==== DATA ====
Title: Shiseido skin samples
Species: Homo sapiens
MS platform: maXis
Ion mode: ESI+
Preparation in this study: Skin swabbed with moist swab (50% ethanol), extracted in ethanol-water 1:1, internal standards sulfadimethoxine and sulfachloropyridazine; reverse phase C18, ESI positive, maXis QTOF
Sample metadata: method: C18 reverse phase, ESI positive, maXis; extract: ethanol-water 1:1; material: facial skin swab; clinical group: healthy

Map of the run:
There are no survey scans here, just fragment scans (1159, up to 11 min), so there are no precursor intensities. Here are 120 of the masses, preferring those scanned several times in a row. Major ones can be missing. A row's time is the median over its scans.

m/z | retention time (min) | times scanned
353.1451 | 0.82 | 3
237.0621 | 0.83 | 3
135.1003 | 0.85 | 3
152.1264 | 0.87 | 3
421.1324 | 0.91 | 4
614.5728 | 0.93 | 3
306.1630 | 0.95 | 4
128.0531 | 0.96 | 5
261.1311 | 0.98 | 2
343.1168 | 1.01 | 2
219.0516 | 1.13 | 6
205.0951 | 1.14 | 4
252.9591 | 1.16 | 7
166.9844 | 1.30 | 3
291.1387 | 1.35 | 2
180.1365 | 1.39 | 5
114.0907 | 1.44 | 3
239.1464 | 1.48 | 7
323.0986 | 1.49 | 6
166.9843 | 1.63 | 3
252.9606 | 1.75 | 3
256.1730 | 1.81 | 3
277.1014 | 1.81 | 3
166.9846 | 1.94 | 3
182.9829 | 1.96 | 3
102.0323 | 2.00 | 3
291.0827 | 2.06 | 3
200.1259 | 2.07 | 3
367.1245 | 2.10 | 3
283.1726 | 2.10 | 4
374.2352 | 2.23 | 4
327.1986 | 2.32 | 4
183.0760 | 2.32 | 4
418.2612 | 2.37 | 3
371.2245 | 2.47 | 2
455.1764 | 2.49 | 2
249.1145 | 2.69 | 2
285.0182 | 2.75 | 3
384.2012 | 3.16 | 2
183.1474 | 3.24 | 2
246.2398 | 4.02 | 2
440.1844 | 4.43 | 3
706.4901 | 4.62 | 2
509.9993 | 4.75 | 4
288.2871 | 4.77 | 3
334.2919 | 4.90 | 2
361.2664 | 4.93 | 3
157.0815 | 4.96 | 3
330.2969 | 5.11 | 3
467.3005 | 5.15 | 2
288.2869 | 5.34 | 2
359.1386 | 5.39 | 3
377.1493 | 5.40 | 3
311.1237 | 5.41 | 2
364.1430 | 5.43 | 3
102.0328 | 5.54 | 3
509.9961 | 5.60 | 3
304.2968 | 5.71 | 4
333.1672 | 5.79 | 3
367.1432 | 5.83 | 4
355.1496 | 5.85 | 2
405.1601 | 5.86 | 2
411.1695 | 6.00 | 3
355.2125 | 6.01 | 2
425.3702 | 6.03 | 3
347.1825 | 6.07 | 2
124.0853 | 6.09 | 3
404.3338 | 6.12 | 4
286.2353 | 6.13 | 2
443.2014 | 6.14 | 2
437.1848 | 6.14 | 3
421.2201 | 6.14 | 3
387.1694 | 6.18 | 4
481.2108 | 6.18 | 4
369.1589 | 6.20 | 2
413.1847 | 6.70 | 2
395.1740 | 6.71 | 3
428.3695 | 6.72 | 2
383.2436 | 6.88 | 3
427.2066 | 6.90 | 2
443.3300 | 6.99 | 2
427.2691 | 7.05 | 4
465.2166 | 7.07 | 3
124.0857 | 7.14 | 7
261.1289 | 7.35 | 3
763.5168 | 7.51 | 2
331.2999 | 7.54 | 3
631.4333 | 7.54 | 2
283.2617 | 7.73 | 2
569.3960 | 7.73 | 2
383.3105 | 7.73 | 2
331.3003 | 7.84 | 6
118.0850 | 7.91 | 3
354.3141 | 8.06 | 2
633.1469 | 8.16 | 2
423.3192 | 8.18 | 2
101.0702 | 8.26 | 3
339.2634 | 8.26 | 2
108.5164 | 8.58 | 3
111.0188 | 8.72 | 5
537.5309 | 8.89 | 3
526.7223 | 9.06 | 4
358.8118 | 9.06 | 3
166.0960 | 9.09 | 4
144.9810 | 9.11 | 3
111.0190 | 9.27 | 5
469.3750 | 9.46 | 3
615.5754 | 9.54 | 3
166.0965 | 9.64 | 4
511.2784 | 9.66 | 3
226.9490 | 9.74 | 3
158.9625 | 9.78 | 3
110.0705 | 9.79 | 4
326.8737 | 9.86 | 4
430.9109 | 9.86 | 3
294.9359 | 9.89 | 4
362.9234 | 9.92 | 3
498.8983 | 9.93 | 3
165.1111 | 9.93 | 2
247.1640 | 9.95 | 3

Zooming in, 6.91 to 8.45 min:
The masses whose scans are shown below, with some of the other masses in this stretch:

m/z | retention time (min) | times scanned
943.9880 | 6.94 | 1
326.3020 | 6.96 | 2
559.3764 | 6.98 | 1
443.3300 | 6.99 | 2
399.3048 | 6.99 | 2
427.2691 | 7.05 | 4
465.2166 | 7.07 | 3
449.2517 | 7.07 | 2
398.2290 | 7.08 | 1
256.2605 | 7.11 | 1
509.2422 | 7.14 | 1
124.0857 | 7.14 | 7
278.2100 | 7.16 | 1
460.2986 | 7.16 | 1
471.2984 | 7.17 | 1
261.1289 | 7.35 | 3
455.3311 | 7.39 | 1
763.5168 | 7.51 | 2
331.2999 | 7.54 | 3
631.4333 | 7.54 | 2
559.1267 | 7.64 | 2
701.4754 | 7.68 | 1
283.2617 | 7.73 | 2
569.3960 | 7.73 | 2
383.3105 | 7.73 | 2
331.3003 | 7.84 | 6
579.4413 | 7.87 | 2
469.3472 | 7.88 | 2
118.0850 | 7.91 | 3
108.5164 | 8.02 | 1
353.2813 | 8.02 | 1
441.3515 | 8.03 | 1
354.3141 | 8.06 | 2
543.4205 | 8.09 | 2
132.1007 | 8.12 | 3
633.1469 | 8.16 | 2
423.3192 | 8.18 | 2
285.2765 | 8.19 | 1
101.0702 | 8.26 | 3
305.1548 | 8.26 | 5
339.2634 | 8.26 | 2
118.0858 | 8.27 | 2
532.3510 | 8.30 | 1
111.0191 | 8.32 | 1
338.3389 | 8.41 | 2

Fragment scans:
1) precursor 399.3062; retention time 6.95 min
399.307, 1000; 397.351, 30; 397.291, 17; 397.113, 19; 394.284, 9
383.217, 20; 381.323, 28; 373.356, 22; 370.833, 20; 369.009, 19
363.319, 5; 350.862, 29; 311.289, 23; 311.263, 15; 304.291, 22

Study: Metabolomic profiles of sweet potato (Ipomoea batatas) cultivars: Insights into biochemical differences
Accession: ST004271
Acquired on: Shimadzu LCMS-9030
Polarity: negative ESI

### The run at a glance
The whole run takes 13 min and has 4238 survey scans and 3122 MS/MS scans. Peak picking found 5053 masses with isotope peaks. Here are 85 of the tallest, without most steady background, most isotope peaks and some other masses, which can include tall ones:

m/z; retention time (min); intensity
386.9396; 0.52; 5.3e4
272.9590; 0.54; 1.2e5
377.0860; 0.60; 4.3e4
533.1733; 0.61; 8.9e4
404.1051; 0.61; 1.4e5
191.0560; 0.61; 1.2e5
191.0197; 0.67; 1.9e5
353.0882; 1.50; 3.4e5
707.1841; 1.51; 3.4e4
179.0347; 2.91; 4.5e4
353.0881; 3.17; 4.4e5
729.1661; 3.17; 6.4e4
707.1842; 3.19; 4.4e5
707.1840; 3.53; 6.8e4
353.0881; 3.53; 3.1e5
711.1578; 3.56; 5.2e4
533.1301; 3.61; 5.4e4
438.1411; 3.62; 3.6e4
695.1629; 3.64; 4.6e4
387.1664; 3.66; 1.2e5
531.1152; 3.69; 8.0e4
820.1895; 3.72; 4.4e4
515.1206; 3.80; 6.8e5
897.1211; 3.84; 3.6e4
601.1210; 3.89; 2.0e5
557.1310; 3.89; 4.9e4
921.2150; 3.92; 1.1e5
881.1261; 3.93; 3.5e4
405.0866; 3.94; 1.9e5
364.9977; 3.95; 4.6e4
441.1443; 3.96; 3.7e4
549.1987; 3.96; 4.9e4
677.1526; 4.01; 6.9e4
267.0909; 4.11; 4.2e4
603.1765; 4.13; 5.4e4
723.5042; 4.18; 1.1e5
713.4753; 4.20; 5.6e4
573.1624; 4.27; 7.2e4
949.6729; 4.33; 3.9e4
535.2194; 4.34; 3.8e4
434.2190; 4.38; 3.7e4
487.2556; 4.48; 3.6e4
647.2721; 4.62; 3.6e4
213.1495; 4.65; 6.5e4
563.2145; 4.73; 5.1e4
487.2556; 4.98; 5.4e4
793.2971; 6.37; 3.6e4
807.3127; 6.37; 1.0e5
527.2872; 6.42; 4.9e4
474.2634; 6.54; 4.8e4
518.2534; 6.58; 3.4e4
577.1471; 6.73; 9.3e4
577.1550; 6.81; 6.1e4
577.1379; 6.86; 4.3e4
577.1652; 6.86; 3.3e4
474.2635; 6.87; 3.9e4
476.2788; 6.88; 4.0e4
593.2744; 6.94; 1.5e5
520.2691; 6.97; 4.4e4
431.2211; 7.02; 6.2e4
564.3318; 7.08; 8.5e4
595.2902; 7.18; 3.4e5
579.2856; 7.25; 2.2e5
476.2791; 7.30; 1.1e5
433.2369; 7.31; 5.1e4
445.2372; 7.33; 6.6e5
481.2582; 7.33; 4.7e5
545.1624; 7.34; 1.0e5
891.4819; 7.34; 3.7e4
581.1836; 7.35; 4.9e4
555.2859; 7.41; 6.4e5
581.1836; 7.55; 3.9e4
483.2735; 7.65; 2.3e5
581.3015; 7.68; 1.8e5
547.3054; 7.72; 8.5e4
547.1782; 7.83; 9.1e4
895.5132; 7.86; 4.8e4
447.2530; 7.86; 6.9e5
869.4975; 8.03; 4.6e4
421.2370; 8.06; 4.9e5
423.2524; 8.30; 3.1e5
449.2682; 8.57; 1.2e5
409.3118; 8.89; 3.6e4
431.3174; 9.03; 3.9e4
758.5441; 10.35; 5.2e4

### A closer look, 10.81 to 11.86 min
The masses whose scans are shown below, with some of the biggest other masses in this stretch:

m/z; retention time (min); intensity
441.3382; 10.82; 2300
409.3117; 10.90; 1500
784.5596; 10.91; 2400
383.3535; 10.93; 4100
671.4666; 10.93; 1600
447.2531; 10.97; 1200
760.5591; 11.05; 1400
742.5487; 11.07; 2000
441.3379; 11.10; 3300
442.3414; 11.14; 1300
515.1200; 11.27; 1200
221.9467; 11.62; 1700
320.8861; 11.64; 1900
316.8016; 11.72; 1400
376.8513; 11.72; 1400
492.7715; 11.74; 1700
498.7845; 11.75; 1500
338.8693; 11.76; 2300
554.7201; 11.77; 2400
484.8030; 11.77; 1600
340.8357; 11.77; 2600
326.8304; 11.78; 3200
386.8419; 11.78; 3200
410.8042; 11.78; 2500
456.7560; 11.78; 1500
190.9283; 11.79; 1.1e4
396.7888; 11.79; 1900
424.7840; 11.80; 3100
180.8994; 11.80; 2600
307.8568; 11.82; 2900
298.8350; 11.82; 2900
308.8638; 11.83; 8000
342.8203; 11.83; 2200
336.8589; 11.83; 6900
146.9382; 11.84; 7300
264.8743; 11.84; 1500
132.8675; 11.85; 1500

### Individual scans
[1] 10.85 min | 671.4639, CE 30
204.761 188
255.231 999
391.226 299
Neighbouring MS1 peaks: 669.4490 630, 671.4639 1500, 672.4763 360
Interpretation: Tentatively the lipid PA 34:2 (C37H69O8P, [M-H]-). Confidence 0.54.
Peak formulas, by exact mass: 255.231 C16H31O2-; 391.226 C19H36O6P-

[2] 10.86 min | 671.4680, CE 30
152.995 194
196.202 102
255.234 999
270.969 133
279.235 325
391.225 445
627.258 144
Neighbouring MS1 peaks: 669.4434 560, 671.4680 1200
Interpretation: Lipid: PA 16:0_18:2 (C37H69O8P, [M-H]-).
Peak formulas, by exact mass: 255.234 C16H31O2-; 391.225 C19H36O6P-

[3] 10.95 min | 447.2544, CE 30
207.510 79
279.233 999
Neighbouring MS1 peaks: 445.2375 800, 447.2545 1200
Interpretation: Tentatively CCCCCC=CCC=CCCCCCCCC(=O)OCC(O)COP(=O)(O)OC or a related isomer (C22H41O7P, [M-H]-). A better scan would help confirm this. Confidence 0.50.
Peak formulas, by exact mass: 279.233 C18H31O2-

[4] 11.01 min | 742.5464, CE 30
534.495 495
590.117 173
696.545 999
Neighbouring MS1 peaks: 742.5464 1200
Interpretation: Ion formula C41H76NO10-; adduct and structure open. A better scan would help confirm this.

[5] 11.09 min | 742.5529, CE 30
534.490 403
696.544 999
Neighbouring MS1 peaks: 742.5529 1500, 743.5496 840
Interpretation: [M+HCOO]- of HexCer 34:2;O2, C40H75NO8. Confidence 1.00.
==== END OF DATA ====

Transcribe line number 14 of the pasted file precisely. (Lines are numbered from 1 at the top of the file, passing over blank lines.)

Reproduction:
421.1324 | 0.91 | 4